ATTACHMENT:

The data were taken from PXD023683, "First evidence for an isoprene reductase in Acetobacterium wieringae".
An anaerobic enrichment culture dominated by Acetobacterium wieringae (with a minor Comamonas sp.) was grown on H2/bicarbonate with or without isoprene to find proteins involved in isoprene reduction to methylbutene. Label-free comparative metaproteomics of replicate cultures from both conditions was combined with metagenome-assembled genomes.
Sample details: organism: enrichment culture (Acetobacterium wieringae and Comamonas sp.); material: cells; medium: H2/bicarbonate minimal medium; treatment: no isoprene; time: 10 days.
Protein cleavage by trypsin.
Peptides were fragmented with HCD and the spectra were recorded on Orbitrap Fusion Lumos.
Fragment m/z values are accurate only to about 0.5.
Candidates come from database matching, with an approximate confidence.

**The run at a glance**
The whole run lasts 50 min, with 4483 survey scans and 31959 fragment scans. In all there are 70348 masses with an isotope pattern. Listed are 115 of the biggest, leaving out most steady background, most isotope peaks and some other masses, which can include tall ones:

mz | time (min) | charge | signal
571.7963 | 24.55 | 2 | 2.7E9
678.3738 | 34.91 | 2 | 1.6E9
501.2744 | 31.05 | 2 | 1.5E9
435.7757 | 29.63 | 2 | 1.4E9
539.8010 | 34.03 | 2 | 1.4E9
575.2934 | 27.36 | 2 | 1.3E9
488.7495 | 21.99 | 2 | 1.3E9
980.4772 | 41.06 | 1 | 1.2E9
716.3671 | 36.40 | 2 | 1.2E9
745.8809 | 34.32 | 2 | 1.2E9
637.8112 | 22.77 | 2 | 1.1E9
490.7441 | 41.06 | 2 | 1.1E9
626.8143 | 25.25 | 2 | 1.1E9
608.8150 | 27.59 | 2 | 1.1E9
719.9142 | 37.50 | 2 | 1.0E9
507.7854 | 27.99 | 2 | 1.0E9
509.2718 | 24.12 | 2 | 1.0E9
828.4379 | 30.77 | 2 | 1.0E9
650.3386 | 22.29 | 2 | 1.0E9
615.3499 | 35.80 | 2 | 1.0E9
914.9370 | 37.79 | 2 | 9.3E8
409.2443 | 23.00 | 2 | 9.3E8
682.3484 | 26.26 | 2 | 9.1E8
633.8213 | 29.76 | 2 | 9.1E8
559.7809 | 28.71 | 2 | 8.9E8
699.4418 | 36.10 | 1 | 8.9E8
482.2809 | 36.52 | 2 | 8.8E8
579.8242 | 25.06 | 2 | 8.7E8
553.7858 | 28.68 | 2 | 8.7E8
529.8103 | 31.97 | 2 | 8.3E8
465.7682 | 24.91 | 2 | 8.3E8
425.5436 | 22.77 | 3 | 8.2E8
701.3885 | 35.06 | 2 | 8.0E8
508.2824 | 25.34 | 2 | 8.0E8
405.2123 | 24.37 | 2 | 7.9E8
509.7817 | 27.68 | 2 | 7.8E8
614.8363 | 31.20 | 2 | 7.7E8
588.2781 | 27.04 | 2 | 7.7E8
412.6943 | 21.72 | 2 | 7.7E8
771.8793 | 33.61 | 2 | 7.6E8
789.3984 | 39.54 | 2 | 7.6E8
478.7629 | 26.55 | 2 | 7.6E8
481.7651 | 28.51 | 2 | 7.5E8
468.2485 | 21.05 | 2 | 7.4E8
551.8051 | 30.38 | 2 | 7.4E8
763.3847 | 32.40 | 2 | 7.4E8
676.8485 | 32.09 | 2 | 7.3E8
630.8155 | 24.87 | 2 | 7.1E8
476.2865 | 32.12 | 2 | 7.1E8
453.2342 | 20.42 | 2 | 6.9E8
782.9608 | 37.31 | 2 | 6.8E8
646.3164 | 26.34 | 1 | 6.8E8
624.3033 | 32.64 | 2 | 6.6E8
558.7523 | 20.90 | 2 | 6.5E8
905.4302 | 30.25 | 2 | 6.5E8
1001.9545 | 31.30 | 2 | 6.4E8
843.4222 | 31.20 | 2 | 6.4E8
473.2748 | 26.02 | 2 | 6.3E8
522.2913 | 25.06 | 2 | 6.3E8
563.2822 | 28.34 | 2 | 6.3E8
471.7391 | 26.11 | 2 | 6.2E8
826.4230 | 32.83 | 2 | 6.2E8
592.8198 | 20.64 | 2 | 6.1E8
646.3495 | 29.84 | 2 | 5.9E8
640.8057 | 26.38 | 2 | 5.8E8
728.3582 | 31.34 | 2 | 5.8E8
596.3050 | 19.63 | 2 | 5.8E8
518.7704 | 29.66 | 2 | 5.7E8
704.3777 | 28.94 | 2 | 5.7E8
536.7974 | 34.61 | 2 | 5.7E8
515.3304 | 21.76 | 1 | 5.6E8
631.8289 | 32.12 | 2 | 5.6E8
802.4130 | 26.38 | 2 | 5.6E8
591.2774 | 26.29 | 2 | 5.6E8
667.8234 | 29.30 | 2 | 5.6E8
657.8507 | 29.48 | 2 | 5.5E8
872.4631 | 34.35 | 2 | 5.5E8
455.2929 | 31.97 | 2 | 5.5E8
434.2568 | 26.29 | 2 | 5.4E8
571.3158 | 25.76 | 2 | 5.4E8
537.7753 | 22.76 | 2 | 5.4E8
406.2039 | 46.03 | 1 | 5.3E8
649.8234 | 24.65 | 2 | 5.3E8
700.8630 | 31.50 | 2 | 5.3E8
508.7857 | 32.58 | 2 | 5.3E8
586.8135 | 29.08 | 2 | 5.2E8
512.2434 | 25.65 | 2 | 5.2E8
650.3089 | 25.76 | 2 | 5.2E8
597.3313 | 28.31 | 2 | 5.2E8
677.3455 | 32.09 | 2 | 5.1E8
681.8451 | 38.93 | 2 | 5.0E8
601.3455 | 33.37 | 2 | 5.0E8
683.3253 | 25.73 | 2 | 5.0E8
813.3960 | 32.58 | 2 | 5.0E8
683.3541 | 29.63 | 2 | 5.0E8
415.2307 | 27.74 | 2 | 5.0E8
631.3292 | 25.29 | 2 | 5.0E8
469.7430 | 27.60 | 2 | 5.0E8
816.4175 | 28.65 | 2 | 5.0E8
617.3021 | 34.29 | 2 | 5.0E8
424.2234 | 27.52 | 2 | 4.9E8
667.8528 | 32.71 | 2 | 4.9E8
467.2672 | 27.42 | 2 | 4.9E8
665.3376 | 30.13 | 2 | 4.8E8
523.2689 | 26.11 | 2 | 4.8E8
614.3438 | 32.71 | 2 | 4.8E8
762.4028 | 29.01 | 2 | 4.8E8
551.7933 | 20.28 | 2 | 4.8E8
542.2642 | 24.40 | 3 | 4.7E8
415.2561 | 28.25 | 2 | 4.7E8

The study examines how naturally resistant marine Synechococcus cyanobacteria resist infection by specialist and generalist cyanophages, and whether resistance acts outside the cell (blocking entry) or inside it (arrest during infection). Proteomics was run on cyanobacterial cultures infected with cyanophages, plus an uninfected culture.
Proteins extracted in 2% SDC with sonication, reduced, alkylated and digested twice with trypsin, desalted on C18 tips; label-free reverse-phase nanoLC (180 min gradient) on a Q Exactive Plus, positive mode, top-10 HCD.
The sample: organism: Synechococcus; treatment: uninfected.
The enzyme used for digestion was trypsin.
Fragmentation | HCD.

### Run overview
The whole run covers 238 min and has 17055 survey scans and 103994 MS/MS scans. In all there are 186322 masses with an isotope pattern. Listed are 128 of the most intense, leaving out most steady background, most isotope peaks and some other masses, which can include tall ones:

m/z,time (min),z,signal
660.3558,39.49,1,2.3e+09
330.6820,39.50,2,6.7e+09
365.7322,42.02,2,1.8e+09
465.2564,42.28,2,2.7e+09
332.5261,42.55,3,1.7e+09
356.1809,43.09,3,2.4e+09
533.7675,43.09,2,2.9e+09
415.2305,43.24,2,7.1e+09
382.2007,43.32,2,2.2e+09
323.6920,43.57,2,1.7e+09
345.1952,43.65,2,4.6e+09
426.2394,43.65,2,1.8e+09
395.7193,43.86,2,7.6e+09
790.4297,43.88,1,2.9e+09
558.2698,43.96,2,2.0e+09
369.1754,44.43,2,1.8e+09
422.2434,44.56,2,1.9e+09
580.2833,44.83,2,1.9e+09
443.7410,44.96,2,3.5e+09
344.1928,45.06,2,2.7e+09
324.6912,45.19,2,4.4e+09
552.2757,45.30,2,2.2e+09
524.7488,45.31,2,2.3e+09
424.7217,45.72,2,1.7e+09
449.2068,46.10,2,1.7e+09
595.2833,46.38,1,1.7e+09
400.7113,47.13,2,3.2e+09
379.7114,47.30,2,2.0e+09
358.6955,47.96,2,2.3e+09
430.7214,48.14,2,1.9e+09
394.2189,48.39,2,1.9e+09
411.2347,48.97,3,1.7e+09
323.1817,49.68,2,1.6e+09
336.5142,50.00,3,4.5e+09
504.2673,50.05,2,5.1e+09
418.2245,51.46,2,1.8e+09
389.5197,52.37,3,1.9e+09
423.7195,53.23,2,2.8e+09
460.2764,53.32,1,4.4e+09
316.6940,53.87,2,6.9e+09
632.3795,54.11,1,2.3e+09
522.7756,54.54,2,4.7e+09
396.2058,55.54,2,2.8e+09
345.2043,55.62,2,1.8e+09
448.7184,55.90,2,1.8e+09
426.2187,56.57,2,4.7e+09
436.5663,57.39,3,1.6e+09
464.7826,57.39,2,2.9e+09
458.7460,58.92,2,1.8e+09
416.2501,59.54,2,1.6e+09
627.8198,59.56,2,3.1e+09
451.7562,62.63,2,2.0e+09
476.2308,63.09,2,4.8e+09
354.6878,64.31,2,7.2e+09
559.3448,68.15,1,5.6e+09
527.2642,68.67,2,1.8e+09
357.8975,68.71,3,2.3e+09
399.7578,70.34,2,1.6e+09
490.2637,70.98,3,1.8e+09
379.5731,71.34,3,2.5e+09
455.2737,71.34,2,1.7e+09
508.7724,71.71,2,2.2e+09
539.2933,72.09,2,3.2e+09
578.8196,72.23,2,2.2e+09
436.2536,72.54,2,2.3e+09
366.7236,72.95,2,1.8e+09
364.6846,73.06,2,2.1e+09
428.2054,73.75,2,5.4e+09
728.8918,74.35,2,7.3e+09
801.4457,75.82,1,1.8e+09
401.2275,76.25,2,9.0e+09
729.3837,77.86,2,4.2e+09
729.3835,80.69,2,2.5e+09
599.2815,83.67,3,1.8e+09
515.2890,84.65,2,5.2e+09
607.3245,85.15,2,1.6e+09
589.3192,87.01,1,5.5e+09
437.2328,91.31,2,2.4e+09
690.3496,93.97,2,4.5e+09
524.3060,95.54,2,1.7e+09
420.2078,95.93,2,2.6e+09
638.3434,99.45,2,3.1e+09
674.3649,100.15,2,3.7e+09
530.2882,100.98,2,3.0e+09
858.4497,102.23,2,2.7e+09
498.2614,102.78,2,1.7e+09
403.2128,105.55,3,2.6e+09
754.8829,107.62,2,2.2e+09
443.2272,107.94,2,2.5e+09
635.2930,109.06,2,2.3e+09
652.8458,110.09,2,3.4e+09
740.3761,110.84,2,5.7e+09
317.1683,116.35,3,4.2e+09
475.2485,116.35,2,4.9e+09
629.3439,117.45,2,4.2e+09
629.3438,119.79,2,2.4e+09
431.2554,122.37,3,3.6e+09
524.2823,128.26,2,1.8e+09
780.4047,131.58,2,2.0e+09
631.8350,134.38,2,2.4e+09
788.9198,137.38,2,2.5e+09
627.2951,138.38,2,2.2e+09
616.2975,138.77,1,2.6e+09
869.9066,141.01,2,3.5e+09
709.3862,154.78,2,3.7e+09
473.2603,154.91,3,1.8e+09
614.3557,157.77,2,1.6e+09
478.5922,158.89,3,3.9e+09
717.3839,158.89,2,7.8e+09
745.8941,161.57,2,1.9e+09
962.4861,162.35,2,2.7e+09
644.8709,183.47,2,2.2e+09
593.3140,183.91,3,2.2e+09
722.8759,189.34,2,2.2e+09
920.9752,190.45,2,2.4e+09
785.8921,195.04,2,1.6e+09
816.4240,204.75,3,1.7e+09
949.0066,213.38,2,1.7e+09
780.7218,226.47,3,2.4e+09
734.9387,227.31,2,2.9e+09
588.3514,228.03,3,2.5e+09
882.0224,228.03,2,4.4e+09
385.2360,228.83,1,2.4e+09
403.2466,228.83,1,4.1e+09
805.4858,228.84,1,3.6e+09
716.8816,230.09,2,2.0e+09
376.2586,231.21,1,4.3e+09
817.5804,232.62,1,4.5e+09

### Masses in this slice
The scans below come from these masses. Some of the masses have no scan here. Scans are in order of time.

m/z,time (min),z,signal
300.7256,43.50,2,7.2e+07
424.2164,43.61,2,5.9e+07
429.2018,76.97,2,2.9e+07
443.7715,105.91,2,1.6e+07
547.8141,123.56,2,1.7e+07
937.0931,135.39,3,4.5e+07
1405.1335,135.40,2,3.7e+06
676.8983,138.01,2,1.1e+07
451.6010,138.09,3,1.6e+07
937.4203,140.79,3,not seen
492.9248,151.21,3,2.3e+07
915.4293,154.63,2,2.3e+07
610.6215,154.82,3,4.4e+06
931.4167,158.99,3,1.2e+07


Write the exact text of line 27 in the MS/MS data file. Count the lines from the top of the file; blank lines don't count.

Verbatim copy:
509.2718 | 24.12 | 2 | 1.0E9